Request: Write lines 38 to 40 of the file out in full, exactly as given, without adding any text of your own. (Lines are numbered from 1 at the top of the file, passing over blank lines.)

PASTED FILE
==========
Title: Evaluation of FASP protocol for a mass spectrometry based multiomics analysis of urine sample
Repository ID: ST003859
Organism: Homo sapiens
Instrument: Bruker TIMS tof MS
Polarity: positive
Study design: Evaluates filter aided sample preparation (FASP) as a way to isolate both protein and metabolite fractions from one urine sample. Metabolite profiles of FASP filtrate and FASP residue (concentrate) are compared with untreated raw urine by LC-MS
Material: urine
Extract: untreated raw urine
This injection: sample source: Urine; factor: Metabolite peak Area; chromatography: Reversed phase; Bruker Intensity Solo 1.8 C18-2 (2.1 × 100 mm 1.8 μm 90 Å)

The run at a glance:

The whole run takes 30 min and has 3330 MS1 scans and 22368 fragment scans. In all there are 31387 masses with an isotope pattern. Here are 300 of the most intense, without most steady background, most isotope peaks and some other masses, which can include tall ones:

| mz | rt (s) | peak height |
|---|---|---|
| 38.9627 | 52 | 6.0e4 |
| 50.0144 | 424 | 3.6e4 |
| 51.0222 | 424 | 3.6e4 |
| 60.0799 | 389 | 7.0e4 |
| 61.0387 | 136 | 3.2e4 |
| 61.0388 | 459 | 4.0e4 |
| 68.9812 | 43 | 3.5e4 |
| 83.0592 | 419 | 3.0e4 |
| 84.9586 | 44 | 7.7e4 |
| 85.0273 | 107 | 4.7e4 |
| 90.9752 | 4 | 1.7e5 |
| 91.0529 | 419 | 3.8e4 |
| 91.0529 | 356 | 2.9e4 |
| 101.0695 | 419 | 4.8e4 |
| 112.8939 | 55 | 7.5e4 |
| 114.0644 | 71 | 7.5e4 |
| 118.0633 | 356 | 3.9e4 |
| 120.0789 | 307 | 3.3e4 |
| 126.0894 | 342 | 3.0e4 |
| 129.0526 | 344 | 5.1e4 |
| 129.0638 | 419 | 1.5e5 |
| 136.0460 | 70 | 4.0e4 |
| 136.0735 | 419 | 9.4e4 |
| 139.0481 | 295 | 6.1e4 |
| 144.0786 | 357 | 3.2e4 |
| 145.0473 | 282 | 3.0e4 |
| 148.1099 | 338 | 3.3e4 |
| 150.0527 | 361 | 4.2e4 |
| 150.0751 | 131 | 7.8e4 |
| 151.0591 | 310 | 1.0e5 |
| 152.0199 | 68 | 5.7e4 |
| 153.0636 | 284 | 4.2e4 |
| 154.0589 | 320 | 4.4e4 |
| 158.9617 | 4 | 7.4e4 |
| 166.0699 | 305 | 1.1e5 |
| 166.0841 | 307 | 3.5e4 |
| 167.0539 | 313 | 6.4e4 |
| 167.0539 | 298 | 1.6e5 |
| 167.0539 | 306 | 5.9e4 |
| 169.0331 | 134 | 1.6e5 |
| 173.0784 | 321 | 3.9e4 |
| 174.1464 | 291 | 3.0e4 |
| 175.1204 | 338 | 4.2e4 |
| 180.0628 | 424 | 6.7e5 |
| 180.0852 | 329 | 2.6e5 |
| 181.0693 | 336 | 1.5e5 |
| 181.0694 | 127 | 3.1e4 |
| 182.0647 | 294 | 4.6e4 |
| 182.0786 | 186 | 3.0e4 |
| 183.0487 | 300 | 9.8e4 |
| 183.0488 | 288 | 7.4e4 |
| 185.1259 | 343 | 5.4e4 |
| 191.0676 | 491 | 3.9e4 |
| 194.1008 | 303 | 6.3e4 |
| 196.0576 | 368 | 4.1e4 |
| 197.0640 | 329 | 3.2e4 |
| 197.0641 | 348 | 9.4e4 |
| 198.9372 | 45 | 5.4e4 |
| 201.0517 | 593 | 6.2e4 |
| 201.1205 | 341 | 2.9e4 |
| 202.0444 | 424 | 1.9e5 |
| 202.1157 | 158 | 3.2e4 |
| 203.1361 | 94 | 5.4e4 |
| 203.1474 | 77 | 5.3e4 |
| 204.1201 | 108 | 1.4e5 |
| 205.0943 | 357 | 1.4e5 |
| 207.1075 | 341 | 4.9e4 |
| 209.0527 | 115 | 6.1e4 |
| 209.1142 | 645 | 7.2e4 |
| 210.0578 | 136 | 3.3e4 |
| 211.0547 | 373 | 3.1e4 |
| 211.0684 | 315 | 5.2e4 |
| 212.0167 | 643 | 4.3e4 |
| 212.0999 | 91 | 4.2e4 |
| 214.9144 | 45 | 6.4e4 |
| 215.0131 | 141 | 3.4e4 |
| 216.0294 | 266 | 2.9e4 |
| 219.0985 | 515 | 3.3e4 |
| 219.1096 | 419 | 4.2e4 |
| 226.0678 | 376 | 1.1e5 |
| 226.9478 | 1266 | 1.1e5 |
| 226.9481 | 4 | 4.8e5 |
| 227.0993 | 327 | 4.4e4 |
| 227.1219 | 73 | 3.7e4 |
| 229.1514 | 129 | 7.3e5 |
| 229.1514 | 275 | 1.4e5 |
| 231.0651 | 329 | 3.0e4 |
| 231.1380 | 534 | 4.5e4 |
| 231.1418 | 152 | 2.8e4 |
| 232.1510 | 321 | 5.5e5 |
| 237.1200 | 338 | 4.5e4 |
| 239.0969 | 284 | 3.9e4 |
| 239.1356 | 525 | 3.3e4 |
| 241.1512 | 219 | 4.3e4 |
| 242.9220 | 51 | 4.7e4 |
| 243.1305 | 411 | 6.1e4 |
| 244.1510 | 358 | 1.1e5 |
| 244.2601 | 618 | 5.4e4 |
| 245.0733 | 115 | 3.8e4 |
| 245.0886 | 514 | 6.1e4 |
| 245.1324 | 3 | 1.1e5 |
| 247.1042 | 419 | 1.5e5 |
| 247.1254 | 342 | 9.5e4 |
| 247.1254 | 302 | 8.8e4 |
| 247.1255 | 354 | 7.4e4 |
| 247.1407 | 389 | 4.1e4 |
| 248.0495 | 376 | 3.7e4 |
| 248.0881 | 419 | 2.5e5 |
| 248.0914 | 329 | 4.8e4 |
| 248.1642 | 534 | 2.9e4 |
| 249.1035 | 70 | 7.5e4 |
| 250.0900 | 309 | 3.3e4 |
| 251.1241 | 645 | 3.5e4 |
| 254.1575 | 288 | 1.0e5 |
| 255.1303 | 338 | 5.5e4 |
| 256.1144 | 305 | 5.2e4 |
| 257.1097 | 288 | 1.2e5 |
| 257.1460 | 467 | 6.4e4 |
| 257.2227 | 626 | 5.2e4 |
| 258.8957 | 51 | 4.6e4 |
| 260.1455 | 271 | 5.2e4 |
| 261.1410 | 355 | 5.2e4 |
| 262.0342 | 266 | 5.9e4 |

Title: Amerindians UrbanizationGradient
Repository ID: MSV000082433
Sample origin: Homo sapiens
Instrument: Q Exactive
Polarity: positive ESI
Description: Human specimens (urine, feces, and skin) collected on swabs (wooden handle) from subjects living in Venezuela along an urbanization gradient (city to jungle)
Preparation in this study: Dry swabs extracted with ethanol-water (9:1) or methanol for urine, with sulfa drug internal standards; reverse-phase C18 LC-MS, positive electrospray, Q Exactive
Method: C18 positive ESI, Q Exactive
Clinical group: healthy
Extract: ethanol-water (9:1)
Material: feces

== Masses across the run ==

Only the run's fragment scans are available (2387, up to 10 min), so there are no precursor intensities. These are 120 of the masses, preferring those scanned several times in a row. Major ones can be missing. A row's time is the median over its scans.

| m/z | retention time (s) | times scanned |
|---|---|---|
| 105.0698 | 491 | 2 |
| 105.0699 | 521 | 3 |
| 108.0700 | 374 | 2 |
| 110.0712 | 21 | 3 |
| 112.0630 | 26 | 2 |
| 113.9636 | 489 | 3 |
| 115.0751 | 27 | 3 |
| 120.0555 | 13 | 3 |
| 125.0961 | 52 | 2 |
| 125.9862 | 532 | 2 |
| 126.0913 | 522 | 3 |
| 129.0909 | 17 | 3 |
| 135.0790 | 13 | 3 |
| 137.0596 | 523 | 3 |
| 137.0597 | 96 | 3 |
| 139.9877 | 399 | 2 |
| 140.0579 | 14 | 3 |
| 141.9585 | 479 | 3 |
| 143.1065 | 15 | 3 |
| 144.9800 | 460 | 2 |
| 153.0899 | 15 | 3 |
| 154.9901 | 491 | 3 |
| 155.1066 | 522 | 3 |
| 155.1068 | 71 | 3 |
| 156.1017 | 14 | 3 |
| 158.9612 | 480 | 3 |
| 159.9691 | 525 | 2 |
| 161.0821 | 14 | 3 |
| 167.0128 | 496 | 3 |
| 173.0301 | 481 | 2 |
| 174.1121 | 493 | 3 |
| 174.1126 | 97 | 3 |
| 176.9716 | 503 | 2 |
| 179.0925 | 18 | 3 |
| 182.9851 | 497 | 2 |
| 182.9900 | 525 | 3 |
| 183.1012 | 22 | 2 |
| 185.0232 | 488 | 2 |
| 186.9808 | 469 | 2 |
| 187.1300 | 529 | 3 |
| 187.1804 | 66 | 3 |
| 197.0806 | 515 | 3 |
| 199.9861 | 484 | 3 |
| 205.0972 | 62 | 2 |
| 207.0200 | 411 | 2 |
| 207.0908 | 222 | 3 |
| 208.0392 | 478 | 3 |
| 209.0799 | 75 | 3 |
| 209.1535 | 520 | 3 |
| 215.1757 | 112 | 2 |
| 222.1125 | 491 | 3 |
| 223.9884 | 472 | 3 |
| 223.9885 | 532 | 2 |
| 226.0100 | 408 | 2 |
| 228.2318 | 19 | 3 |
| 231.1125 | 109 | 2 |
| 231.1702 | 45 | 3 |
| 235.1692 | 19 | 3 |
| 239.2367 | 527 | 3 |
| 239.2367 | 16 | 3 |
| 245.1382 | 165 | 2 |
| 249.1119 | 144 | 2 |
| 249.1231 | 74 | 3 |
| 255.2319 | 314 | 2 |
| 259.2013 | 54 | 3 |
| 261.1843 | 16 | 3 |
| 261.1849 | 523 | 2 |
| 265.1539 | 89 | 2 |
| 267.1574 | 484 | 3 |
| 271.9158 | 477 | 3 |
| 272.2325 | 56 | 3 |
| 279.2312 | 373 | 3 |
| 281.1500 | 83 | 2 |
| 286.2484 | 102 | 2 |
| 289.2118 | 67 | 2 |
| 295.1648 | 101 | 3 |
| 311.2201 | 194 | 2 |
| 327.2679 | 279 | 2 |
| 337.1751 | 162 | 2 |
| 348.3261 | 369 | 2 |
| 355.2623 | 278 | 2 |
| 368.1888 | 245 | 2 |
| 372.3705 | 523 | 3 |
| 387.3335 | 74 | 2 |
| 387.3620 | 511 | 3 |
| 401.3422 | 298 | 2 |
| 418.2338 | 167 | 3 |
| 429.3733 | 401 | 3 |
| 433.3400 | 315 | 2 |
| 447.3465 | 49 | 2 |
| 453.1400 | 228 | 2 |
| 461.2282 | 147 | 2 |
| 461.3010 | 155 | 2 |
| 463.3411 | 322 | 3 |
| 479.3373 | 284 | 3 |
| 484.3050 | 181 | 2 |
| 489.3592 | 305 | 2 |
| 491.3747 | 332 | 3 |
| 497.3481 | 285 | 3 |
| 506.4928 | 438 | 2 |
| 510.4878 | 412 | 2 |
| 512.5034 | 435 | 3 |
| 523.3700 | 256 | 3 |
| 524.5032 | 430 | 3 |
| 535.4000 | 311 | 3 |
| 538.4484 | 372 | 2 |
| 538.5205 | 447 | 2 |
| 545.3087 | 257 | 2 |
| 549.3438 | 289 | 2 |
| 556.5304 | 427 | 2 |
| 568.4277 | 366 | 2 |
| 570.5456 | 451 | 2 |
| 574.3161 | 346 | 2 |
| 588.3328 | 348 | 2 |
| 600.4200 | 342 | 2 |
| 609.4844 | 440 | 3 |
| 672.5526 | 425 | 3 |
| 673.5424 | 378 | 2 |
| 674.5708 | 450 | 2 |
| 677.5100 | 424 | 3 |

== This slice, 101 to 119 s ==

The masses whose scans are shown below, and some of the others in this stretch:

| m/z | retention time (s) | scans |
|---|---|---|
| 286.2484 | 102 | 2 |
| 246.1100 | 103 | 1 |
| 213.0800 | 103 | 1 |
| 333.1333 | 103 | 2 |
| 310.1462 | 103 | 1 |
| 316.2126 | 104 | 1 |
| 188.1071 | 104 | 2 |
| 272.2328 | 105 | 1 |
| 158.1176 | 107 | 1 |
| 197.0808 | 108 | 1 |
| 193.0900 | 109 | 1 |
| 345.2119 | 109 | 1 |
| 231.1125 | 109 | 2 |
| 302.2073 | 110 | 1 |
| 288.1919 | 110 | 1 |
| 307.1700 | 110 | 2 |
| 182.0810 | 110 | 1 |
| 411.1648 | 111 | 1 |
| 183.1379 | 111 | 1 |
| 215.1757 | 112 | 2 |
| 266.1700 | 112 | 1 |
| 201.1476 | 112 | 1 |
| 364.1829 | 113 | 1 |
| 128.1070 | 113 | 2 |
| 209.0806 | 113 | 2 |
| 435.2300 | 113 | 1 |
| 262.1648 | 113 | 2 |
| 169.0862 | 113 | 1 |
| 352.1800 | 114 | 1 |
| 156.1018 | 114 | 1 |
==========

| 144.0786 | 357 | 3.2e4 |
| 145.0473 | 282 | 3.0e4 |
| 148.1099 | 338 | 3.3e4 |